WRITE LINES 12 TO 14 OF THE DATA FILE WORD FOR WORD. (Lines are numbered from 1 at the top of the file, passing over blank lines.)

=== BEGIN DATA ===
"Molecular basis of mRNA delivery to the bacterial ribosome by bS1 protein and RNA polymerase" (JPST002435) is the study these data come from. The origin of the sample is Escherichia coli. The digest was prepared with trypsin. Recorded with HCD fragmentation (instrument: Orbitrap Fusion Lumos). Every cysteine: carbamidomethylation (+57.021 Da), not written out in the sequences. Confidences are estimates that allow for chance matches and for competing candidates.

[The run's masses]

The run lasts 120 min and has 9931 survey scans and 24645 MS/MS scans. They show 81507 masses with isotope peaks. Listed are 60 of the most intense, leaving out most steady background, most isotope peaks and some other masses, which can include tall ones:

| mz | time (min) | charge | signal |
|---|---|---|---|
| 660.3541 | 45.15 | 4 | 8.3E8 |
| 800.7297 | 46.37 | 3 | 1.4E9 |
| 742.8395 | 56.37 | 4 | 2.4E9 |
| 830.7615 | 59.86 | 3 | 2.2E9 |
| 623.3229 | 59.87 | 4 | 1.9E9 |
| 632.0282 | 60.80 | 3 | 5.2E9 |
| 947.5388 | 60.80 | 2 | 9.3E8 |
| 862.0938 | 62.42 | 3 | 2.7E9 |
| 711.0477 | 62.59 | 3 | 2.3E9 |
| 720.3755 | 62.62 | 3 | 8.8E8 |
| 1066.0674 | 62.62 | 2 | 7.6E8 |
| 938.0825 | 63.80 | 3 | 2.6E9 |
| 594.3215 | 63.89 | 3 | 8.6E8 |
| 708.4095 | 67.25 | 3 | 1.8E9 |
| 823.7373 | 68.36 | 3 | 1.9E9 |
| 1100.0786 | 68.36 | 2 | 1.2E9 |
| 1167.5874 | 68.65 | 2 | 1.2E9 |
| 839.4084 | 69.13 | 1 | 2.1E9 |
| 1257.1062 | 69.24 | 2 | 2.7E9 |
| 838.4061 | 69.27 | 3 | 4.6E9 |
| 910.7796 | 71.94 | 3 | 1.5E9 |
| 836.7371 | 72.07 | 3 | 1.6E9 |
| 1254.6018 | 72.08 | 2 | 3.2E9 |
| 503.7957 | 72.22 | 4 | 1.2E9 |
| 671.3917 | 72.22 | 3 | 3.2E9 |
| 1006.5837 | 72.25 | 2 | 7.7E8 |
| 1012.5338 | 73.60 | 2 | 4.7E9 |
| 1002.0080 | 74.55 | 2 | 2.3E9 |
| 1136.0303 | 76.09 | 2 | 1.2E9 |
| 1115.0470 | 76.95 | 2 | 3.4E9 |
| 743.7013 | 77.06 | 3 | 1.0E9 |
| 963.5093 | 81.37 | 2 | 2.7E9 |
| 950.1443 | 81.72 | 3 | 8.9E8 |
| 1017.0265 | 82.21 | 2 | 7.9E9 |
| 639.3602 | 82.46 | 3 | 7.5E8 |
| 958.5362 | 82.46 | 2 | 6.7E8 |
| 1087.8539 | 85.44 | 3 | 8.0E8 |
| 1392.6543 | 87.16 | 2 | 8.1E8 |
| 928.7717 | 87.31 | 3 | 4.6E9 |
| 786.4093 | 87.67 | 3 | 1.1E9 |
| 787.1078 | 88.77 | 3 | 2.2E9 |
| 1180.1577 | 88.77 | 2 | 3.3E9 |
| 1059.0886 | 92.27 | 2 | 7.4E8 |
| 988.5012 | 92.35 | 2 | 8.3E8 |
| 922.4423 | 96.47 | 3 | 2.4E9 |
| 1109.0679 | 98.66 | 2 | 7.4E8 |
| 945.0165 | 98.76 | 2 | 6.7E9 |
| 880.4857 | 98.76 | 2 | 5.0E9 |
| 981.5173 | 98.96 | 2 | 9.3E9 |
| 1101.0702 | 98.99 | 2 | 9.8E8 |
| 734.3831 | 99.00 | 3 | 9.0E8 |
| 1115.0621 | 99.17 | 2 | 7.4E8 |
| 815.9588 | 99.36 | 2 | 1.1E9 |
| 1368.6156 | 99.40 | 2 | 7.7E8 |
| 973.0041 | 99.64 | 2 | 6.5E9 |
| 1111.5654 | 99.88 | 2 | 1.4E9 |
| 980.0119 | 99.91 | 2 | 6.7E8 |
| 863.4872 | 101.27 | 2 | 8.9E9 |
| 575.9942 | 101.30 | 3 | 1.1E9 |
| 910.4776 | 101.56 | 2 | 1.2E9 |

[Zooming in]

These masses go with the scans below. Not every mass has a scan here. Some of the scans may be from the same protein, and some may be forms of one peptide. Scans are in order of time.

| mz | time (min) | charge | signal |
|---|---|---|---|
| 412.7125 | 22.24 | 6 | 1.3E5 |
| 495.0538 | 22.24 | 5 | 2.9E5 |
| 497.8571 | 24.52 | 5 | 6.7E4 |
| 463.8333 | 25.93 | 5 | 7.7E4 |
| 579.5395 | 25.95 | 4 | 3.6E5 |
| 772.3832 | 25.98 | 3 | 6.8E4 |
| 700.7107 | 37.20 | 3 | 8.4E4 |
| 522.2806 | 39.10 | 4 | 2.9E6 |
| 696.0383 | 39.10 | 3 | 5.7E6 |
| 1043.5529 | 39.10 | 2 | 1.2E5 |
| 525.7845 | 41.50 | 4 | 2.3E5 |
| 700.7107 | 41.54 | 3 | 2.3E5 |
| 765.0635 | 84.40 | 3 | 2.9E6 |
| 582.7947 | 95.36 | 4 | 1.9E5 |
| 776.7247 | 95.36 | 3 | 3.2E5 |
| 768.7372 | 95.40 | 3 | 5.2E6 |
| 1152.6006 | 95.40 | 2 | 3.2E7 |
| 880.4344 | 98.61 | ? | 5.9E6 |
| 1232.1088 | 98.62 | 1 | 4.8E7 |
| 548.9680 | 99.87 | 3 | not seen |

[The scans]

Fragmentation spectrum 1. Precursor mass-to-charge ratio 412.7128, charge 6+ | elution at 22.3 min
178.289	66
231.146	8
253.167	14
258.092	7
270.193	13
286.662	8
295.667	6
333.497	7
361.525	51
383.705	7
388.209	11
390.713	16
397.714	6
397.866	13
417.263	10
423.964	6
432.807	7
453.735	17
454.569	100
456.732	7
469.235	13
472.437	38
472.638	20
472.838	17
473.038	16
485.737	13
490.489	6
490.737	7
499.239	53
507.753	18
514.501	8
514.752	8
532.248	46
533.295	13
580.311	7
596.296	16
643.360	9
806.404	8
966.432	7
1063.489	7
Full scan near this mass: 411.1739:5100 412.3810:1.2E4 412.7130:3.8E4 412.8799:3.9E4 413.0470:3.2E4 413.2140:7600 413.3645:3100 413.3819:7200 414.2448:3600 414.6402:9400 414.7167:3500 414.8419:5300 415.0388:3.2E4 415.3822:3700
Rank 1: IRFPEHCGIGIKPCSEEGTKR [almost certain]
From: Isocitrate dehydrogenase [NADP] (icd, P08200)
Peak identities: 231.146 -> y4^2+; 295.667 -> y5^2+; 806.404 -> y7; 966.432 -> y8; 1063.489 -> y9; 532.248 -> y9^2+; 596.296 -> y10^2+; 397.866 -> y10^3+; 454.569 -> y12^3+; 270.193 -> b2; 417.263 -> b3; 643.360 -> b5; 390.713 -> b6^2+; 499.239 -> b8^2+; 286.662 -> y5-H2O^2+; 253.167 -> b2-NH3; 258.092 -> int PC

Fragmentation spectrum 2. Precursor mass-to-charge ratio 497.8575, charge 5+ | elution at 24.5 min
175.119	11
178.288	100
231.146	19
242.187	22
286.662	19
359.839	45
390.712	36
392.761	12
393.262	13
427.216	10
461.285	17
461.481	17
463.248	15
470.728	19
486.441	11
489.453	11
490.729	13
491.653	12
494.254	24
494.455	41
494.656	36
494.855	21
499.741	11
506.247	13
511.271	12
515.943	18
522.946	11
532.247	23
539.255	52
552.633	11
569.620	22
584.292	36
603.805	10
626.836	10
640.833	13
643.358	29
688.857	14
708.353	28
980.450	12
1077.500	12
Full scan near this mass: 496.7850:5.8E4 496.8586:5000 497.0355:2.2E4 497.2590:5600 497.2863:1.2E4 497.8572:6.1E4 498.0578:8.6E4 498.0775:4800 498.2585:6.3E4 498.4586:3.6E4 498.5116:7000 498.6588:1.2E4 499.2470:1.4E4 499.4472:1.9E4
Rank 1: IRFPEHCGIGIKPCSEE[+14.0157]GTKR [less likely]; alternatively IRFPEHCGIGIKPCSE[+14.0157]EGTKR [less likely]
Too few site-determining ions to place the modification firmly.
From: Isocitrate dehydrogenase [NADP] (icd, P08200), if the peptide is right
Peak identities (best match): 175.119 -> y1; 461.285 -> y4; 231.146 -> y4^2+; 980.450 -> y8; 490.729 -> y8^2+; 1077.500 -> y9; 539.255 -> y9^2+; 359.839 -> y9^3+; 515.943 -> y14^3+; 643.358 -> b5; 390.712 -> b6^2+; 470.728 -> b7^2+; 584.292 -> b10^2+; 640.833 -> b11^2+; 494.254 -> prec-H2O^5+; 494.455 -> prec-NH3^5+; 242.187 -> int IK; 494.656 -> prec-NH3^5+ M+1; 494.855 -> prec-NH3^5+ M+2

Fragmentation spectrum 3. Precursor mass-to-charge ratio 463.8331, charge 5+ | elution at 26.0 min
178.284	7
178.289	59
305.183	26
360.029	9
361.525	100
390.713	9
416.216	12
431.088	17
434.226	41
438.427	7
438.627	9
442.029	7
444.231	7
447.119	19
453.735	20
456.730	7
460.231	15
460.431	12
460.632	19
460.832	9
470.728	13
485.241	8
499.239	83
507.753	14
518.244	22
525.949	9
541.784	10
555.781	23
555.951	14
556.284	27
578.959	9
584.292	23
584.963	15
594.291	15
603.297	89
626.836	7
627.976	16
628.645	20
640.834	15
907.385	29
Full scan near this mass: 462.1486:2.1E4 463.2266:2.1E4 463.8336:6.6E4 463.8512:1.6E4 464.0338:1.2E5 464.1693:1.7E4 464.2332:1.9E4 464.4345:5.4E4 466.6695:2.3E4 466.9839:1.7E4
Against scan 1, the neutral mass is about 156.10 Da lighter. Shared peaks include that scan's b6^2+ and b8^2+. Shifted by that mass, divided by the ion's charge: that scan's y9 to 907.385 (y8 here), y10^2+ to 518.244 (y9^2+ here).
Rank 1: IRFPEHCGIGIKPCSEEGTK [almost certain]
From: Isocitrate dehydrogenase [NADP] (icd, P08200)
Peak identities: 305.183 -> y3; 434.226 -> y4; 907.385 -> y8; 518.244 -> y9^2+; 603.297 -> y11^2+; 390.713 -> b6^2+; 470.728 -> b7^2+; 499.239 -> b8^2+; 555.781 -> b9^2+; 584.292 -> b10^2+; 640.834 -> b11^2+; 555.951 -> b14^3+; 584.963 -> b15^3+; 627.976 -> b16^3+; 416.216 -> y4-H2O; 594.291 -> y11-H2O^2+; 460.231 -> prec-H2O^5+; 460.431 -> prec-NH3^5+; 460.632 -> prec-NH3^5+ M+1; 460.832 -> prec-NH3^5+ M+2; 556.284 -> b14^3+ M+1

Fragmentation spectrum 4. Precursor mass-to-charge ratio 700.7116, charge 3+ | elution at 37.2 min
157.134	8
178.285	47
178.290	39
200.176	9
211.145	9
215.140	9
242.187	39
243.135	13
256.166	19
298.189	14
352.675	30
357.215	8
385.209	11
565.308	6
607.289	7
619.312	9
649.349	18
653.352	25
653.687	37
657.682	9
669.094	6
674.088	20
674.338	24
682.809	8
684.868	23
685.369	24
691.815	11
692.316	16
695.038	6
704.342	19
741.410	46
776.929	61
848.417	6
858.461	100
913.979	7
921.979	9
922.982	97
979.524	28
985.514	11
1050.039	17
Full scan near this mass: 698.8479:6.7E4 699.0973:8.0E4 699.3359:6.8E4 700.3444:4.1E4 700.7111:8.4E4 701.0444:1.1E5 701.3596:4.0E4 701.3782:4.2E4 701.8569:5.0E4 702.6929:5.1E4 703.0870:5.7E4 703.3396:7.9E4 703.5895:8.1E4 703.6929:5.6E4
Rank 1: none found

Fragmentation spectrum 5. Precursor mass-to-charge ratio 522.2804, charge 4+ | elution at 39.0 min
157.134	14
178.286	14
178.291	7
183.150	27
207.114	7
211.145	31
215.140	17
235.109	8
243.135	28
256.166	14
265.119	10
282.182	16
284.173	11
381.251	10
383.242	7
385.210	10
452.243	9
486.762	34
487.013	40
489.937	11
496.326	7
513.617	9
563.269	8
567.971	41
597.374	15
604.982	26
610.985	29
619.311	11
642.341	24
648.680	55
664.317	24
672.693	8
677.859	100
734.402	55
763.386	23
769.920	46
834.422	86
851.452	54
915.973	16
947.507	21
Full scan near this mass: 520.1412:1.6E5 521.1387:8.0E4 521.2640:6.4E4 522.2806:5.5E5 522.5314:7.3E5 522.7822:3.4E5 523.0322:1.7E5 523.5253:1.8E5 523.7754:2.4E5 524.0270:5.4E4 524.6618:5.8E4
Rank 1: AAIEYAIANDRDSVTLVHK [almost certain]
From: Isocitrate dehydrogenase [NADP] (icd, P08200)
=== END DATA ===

| 947.5388 | 60.80 | 2 | 9.3E8 |
| 862.0938 | 62.42 | 3 | 2.7E9 |
| 711.0477 | 62.59 | 3 | 2.3E9 |